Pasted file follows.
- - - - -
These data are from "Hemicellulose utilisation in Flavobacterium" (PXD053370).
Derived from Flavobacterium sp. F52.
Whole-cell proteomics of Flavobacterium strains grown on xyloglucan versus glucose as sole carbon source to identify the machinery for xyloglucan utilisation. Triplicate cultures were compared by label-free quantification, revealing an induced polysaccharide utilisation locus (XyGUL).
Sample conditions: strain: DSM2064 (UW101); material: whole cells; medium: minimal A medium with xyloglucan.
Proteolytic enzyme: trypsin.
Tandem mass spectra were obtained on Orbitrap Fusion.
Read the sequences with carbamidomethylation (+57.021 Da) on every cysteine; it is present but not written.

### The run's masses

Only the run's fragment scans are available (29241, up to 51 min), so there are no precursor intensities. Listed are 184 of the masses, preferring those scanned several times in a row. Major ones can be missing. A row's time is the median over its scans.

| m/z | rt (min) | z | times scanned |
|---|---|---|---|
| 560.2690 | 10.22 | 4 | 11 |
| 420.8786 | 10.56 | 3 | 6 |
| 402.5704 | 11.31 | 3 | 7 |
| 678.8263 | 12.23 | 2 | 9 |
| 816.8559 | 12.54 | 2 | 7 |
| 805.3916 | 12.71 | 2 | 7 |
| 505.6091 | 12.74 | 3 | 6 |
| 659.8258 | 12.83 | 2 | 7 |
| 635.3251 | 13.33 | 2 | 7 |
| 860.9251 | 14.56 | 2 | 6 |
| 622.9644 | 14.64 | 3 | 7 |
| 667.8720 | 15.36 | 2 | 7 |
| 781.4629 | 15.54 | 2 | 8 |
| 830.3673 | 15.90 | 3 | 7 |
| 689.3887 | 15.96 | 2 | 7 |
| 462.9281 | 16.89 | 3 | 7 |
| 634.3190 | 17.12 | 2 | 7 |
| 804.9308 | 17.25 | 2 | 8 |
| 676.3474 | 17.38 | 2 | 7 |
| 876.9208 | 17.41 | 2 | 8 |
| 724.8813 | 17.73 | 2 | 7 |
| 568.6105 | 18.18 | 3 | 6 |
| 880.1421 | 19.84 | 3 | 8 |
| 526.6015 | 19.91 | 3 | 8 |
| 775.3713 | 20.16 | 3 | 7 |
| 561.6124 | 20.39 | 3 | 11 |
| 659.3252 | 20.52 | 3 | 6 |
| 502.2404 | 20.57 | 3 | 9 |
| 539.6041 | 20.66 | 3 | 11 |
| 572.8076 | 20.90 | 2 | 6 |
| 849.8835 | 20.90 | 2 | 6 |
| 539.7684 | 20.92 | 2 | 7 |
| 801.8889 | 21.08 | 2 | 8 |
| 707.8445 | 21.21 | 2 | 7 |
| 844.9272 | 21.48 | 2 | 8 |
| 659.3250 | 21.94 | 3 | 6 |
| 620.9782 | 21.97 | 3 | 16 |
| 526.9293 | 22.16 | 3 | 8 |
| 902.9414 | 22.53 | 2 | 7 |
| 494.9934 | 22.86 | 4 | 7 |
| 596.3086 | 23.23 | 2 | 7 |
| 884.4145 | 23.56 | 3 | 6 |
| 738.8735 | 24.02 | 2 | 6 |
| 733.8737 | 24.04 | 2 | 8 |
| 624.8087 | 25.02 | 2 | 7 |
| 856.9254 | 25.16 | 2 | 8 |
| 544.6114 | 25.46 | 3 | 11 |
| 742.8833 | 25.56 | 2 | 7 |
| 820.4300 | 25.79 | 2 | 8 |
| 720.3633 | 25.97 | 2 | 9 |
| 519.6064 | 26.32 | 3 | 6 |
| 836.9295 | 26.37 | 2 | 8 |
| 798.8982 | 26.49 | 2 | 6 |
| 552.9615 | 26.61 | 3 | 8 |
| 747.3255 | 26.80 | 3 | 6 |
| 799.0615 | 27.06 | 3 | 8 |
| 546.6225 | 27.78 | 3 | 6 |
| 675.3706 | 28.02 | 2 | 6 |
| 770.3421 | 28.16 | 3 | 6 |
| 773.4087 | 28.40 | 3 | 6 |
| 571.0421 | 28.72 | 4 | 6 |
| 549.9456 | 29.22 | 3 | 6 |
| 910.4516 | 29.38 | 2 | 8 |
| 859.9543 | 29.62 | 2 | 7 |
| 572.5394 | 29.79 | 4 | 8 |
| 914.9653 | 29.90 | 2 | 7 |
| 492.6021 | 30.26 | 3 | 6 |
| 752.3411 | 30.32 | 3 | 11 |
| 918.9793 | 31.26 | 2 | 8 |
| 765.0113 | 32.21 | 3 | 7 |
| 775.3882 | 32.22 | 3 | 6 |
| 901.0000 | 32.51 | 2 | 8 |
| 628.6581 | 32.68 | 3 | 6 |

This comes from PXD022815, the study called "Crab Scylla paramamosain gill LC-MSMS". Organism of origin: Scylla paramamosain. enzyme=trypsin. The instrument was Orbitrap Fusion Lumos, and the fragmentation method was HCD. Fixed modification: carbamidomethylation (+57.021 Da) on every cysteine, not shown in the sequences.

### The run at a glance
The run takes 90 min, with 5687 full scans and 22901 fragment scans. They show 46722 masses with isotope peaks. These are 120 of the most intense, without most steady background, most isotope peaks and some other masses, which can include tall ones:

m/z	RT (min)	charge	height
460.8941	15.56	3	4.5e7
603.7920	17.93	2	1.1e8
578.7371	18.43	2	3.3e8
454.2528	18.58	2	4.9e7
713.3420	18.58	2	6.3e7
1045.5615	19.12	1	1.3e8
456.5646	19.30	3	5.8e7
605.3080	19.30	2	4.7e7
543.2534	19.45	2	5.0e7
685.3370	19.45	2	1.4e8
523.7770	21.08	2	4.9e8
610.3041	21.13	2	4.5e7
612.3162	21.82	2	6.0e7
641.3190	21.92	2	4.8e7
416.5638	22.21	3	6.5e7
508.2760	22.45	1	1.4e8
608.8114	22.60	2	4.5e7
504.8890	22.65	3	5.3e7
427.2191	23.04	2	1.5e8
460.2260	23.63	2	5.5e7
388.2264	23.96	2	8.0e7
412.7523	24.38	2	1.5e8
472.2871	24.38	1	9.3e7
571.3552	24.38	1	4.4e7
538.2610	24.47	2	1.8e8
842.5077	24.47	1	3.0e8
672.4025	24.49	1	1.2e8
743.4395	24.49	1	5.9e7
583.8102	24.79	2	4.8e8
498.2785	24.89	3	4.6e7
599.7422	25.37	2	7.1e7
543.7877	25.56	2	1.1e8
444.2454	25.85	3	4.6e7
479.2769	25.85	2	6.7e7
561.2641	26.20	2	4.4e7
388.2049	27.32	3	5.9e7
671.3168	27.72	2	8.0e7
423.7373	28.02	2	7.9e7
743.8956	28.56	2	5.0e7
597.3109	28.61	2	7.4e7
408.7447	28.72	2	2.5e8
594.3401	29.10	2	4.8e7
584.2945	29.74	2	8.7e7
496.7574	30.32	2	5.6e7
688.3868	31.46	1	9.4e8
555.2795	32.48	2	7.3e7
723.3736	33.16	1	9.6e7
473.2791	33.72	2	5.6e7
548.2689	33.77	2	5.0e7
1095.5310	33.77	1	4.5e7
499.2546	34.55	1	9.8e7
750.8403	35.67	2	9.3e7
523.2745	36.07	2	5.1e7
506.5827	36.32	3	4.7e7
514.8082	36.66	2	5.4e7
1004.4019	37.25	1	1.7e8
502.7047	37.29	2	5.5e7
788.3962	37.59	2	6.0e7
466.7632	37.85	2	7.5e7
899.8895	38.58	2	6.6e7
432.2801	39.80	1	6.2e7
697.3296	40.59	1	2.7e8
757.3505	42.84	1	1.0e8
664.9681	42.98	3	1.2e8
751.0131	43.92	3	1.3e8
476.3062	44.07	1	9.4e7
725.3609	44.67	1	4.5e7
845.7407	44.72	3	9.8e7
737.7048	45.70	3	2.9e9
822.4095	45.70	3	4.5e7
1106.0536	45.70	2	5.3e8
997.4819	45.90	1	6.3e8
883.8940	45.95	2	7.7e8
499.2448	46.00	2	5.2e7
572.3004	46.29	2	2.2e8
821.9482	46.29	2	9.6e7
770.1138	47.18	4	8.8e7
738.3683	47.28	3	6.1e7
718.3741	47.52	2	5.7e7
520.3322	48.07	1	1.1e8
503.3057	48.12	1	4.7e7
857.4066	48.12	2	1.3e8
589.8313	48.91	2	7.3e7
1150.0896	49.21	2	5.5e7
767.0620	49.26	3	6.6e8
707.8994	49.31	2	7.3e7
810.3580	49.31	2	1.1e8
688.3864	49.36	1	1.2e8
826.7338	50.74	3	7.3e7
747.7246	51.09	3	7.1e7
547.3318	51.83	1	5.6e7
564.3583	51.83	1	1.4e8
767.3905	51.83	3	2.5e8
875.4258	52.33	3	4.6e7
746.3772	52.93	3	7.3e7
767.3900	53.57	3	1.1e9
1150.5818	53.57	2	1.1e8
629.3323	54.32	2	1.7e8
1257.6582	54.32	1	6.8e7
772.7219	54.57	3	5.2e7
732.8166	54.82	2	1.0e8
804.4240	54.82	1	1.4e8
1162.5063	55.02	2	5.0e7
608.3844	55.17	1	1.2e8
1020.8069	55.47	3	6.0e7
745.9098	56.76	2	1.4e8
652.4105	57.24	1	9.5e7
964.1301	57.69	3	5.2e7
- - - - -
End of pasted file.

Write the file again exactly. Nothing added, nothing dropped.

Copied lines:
These data are from "Hemicellulose utilisation in Flavobacterium" (PXD053370).
Derived from Flavobacterium sp. F52.
Whole-cell proteomics of Flavobacterium strains grown on xyloglucan versus glucose as sole carbon source to identify the machinery for xyloglucan utilisation. Triplicate cultures were compared by label-free quantification, revealing an induced polysaccharide utilisation locus (XyGUL).
Sample conditions: strain: DSM2064 (UW101); material: whole cells; medium: minimal A medium with xyloglucan.
Proteolytic enzyme: trypsin.
Tandem mass spectra were obtained on Orbitrap Fusion.
Read the sequences with carbamidomethylation (+57.021 Da) on every cysteine; it is present but not written.

### The run's masses

Only the run's fragment scans are available (29241, up to 51 min), so there are no precursor intensities. Listed are 184 of the masses, preferring those scanned several times in a row. Major ones can be missing. A row's time is the median over its scans.

| m/z | rt (min) | z | times scanned |
|---|---|---|---|
| 560.2690 | 10.22 | 4 | 11 |
| 420.8786 | 10.56 | 3 | 6 |
| 402.5704 | 11.31 | 3 | 7 |
| 678.8263 | 12.23 | 2 | 9 |
| 816.8559 | 12.54 | 2 | 7 |
| 805.3916 | 12.71 | 2 | 7 |
| 505.6091 | 12.74 | 3 | 6 |
| 659.8258 | 12.83 | 2 | 7 |
| 635.3251 | 13.33 | 2 | 7 |
| 860.9251 | 14.56 | 2 | 6 |
| 622.9644 | 14.64 | 3 | 7 |
| 667.8720 | 15.36 | 2 | 7 |
| 781.4629 | 15.54 | 2 | 8 |
| 830.3673 | 15.90 | 3 | 7 |
| 689.3887 | 15.96 | 2 | 7 |
| 462.9281 | 16.89 | 3 | 7 |
| 634.3190 | 17.12 | 2 | 7 |
| 804.9308 | 17.25 | 2 | 8 |
| 676.3474 | 17.38 | 2 | 7 |
| 876.9208 | 17.41 | 2 | 8 |
| 724.8813 | 17.73 | 2 | 7 |
| 568.6105 | 18.18 | 3 | 6 |
| 880.1421 | 19.84 | 3 | 8 |
| 526.6015 | 19.91 | 3 | 8 |
| 775.3713 | 20.16 | 3 | 7 |
| 561.6124 | 20.39 | 3 | 11 |
| 659.3252 | 20.52 | 3 | 6 |
| 502.2404 | 20.57 | 3 | 9 |
| 539.6041 | 20.66 | 3 | 11 |
| 572.8076 | 20.90 | 2 | 6 |
| 849.8835 | 20.90 | 2 | 6 |
| 539.7684 | 20.92 | 2 | 7 |
| 801.8889 | 21.08 | 2 | 8 |
| 707.8445 | 21.21 | 2 | 7 |
| 844.9272 | 21.48 | 2 | 8 |
| 659.3250 | 21.94 | 3 | 6 |
| 620.9782 | 21.97 | 3 | 16 |
| 526.9293 | 22.16 | 3 | 8 |
| 902.9414 | 22.53 | 2 | 7 |
| 494.9934 | 22.86 | 4 | 7 |
| 596.3086 | 23.23 | 2 | 7 |
| 884.4145 | 23.56 | 3 | 6 |
| 738.8735 | 24.02 | 2 | 6 |
| 733.8737 | 24.04 | 2 | 8 |
| 624.8087 | 25.02 | 2 | 7 |
| 856.9254 | 25.16 | 2 | 8 |
| 544.6114 | 25.46 | 3 | 11 |
| 742.8833 | 25.56 | 2 | 7 |
| 820.4300 | 25.79 | 2 | 8 |
| 720.3633 | 25.97 | 2 | 9 |
| 519.6064 | 26.32 | 3 | 6 |
| 836.9295 | 26.37 | 2 | 8 |
| 798.8982 | 26.49 | 2 | 6 |
| 552.9615 | 26.61 | 3 | 8 |
| 747.3255 | 26.80 | 3 | 6 |
| 799.0615 | 27.06 | 3 | 8 |
| 546.6225 | 27.78 | 3 | 6 |
| 675.3706 | 28.02 | 2 | 6 |
| 770.3421 | 28.16 | 3 | 6 |
| 773.4087 | 28.40 | 3 | 6 |
| 571.0421 | 28.72 | 4 | 6 |
| 549.9456 | 29.22 | 3 | 6 |
| 910.4516 | 29.38 | 2 | 8 |
| 859.9543 | 29.62 | 2 | 7 |
| 572.5394 | 29.79 | 4 | 8 |
| 914.9653 | 29.90 | 2 | 7 |
| 492.6021 | 30.26 | 3 | 6 |
| 752.3411 | 30.32 | 3 | 11 |
| 918.9793 | 31.26 | 2 | 8 |
| 765.0113 | 32.21 | 3 | 7 |
| 775.3882 | 32.22 | 3 | 6 |
| 901.0000 | 32.51 | 2 | 8 |
| 628.6581 | 32.68 | 3 | 6 |

This comes from PXD022815, the study called "Crab Scylla paramamosain gill LC-MSMS". Organism of origin: Scylla paramamosain. enzyme=trypsin. The instrument was Orbitrap Fusion Lumos, and the fragmentation method was HCD. Fixed modification: carbamidomethylation (+57.021 Da) on every cysteine, not shown in the sequences.

### The run at a glance
The run takes 90 min, with 5687 full scans and 22901 fragment scans. They show 46722 masses with isotope peaks. These are 120 of the most intense, without most steady background, most isotope peaks and some other masses, which can include tall ones:

m/z	RT (min)	charge	height
460.8941	15.56	3	4.5e7
603.7920	17.93	2	1.1e8
578.7371	18.43	2	3.3e8
454.2528	18.58	2	4.9e7
713.3420	18.58	2	6.3e7
1045.5615	19.12	1	1.3e8
456.5646	19.30	3	5.8e7
605.3080	19.30	2	4.7e7
543.2534	19.45	2	5.0e7
685.3370	19.45	2	1.4e8
523.7770	21.08	2	4.9e8
610.3041	21.13	2	4.5e7
612.3162	21.82	2	6.0e7
641.3190	21.92	2	4.8e7
416.5638	22.21	3	6.5e7
508.2760	22.45	1	1.4e8
608.8114	22.60	2	4.5e7
504.8890	22.65	3	5.3e7
427.2191	23.04	2	1.5e8
460.2260	23.63	2	5.5e7
388.2264	23.96	2	8.0e7
412.7523	24.38	2	1.5e8
472.2871	24.38	1	9.3e7
571.3552	24.38	1	4.4e7
538.2610	24.47	2	1.8e8
842.5077	24.47	1	3.0e8
672.4025	24.49	1	1.2e8
743.4395	24.49	1	5.9e7
583.8102	24.79	2	4.8e8
498.2785	24.89	3	4.6e7
599.7422	25.37	2	7.1e7
543.7877	25.56	2	1.1e8
444.2454	25.85	3	4.6e7
479.2769	25.85	2	6.7e7
561.2641	26.20	2	4.4e7
388.2049	27.32	3	5.9e7
671.3168	27.72	2	8.0e7
423.7373	28.02	2	7.9e7
743.8956	28.56	2	5.0e7
597.3109	28.61	2	7.4e7
408.7447	28.72	2	2.5e8
594.3401	29.10	2	4.8e7
584.2945	29.74	2	8.7e7
496.7574	30.32	2	5.6e7
688.3868	31.46	1	9.4e8
555.2795	32.48	2	7.3e7
723.3736	33.16	1	9.6e7
473.2791	33.72	2	5.6e7
548.2689	33.77	2	5.0e7
1095.5310	33.77	1	4.5e7
499.2546	34.55	1	9.8e7
750.8403	35.67	2	9.3e7
523.2745	36.07	2	5.1e7
506.5827	36.32	3	4.7e7
514.8082	36.66	2	5.4e7
1004.4019	37.25	1	1.7e8
502.7047	37.29	2	5.5e7
788.3962	37.59	2	6.0e7
466.7632	37.85	2	7.5e7
899.8895	38.58	2	6.6e7
432.2801	39.80	1	6.2e7
697.3296	40.59	1	2.7e8
757.3505	42.84	1	1.0e8
664.9681	42.98	3	1.2e8
751.0131	43.92	3	1.3e8
476.3062	44.07	1	9.4e7
725.3609	44.67	1	4.5e7
845.7407	44.72	3	9.8e7
737.7048	45.70	3	2.9e9
822.4095	45.70	3	4.5e7
1106.0536	45.70	2	5.3e8
997.4819	45.90	1	6.3e8
883.8940	45.95	2	7.7e8
499.2448	46.00	2	5.2e7
572.3004	46.29	2	2.2e8
821.9482	46.29	2	9.6e7
770.1138	47.18	4	8.8e7
738.3683	47.28	3	6.1e7
718.3741	47.52	2	5.7e7
520.3322	48.07	1	1.1e8
503.3057	48.12	1	4.7e7
857.4066	48.12	2	1.3e8
589.8313	48.91	2	7.3e7
1150.0896	49.21	2	5.5e7
767.0620	49.26	3	6.6e8
707.8994	49.31	2	7.3e7
810.3580	49.31	2	1.1e8
688.3864	49.36	1	1.2e8
826.7338	50.74	3	7.3e7
747.7246	51.09	3	7.1e7
547.3318	51.83	1	5.6e7
564.3583	51.83	1	1.4e8
767.3905	51.83	3	2.5e8
875.4258	52.33	3	4.6e7
746.3772	52.93	3	7.3e7
767.3900	53.57	3	1.1e9
1150.5818	53.57	2	1.1e8
629.3323	54.32	2	1.7e8
1257.6582	54.32	1	6.8e7
772.7219	54.57	3	5.2e7
732.8166	54.82	2	1.0e8
804.4240	54.82	1	1.4e8
1162.5063	55.02	2	5.0e7
608.3844	55.17	1	1.2e8
1020.8069	55.47	3	6.0e7
745.9098	56.76	2	1.4e8
652.4105	57.24	1	9.5e7
964.1301	57.69	3	5.2e7